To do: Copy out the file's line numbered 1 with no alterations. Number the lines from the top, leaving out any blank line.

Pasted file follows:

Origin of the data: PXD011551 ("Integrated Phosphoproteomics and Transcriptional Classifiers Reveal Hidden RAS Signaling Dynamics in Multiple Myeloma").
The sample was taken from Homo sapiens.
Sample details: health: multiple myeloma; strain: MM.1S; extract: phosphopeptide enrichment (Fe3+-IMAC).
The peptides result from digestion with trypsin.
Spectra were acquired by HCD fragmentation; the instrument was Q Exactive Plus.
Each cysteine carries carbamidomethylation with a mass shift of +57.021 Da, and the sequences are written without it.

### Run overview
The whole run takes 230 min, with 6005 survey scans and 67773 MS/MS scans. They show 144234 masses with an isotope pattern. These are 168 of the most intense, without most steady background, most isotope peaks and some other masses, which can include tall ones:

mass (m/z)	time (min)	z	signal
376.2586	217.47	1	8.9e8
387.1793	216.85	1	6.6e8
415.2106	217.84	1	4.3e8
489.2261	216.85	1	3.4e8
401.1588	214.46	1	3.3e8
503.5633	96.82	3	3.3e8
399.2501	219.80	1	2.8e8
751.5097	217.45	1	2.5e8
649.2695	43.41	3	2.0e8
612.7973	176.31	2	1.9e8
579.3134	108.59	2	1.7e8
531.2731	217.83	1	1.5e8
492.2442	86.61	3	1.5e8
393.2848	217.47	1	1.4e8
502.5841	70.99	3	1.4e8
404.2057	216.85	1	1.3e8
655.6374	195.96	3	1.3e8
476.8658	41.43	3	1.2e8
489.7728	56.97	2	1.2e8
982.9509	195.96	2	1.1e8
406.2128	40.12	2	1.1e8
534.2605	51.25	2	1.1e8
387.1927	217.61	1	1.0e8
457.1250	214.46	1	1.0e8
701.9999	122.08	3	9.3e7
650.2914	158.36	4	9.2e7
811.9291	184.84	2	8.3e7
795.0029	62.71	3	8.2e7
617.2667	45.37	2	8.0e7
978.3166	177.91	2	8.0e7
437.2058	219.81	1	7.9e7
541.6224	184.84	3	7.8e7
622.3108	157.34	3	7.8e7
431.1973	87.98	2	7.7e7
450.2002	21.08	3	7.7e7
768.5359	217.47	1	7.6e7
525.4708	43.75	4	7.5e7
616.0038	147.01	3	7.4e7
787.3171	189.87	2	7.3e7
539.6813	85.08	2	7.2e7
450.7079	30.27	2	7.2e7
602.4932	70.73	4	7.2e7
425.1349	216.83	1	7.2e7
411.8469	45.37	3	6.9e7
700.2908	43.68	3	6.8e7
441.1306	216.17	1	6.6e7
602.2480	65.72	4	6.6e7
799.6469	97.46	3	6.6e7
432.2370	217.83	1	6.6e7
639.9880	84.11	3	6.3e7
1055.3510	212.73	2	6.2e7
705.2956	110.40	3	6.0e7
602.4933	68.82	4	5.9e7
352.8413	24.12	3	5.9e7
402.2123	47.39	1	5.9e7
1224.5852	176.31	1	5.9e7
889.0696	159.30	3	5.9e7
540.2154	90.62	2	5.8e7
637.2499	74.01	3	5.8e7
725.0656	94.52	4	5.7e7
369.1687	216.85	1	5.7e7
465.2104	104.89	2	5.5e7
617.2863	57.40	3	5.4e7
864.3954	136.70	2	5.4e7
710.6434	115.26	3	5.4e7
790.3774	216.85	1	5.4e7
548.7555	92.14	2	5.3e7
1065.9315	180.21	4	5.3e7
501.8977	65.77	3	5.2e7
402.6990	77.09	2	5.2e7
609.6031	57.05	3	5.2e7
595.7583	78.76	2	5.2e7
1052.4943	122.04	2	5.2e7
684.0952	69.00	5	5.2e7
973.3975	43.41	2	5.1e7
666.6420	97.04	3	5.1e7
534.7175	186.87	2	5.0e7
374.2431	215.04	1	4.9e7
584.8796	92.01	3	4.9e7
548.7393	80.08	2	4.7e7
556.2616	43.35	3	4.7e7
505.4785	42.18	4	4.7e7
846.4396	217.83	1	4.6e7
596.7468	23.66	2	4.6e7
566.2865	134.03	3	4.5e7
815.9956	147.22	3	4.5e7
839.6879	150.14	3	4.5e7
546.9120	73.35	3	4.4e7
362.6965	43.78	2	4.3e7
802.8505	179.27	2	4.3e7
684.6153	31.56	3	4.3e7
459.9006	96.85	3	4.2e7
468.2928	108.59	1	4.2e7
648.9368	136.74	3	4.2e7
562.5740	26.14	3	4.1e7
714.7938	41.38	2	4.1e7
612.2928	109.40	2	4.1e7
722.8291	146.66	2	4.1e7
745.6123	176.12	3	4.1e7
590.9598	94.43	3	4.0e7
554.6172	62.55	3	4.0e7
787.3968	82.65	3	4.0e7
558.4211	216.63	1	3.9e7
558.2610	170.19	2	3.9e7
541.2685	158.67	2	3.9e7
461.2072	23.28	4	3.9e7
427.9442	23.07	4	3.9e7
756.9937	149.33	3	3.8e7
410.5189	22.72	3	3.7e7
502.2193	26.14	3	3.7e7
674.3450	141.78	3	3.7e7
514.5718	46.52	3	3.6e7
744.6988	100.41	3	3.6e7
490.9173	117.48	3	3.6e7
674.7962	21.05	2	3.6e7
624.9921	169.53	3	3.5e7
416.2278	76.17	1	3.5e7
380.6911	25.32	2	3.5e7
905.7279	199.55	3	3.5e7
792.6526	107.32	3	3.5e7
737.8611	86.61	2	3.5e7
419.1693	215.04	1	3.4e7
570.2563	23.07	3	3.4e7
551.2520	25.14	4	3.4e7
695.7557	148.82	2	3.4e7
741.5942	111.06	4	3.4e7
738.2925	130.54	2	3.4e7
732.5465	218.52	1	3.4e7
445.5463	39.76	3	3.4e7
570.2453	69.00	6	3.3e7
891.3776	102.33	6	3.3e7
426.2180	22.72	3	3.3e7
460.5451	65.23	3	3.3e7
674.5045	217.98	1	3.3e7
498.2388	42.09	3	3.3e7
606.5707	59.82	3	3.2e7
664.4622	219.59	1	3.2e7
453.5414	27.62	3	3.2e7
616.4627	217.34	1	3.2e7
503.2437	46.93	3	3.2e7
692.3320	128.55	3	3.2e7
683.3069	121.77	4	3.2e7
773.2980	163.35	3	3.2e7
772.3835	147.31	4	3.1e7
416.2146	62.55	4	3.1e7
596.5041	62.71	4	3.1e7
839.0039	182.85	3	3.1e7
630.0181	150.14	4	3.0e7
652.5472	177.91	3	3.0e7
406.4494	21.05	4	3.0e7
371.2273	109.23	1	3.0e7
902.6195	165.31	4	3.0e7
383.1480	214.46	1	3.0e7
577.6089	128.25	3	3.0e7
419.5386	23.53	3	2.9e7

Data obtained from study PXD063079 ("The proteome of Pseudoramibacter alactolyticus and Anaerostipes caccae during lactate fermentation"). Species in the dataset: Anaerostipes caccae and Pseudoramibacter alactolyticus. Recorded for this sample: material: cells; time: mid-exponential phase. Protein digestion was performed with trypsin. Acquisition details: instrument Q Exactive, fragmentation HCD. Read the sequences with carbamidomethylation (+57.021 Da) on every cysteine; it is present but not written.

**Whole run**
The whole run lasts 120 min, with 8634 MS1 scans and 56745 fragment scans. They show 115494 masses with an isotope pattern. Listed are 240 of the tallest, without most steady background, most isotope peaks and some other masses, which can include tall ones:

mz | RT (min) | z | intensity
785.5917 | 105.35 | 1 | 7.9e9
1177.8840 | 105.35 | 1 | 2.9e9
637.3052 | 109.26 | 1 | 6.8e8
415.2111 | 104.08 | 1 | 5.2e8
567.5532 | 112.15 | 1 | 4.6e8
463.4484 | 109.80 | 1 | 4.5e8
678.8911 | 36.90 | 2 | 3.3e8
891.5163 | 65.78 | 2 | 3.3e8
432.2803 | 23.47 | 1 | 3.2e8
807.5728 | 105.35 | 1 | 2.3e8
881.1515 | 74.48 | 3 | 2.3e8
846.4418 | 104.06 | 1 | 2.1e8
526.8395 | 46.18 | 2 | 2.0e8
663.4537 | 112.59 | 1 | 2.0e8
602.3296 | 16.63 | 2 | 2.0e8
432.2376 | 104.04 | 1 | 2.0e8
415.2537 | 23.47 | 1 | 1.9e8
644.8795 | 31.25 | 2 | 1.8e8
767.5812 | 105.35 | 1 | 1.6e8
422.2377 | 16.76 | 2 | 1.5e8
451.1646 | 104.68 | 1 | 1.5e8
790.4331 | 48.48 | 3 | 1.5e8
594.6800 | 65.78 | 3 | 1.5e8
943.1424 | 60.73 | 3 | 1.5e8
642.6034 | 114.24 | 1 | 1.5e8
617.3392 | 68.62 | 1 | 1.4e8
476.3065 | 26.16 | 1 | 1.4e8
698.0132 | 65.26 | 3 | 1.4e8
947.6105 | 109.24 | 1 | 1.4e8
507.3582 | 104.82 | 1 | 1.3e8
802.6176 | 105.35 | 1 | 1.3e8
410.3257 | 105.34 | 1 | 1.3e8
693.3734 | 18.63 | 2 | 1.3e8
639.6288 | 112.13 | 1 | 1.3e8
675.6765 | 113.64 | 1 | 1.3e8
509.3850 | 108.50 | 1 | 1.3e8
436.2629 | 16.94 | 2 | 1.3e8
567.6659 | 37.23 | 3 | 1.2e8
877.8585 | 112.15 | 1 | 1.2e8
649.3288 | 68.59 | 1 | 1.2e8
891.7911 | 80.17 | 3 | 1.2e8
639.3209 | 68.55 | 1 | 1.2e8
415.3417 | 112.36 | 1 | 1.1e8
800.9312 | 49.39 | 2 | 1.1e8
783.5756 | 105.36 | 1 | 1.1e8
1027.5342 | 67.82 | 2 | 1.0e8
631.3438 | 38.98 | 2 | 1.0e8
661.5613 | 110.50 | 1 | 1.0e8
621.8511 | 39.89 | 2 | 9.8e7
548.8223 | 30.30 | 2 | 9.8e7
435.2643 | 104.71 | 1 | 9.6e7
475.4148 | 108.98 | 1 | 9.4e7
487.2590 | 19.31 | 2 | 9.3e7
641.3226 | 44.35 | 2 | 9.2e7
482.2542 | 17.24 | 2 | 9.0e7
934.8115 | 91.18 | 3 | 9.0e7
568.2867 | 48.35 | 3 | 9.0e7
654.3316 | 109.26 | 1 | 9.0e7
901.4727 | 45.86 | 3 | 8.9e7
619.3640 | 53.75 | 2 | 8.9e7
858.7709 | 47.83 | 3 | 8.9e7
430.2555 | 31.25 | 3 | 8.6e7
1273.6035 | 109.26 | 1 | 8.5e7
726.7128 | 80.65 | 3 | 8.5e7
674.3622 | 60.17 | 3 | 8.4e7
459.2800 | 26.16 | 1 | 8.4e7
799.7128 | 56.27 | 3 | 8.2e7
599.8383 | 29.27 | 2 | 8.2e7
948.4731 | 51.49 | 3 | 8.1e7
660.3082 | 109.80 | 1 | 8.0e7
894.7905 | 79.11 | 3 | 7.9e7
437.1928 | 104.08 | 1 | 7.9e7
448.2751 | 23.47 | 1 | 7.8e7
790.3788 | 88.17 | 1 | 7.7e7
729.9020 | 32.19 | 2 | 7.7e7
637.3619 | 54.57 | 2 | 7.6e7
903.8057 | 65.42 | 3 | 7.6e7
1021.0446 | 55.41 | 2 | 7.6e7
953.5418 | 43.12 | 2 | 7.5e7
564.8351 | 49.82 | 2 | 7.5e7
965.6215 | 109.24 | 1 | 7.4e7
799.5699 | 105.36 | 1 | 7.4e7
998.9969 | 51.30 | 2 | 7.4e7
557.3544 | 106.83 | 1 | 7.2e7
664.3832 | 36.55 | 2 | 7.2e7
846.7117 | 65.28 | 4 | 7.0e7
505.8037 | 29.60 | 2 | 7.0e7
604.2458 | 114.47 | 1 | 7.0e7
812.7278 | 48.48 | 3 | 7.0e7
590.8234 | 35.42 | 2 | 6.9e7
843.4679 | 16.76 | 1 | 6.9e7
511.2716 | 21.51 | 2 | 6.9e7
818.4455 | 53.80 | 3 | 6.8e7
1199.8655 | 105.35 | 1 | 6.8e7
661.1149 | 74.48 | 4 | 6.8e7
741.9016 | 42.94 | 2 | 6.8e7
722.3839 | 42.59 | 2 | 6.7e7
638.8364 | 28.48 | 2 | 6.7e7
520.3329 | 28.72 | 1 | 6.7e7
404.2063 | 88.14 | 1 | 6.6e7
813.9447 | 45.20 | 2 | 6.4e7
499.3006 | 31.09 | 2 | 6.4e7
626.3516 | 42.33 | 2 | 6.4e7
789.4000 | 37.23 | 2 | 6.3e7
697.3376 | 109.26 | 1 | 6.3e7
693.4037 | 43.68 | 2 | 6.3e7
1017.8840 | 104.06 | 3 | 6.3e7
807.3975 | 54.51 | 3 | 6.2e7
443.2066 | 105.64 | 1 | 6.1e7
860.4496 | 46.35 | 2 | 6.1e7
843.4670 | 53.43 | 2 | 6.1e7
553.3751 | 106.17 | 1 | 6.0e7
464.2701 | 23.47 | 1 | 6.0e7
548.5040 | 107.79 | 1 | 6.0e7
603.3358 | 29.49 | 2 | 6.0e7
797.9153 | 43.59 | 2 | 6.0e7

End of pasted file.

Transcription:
Origin of the data: PXD011551 ("Integrated Phosphoproteomics and Transcriptional Classifiers Reveal Hidden RAS Signaling Dynamics in Multiple Myeloma").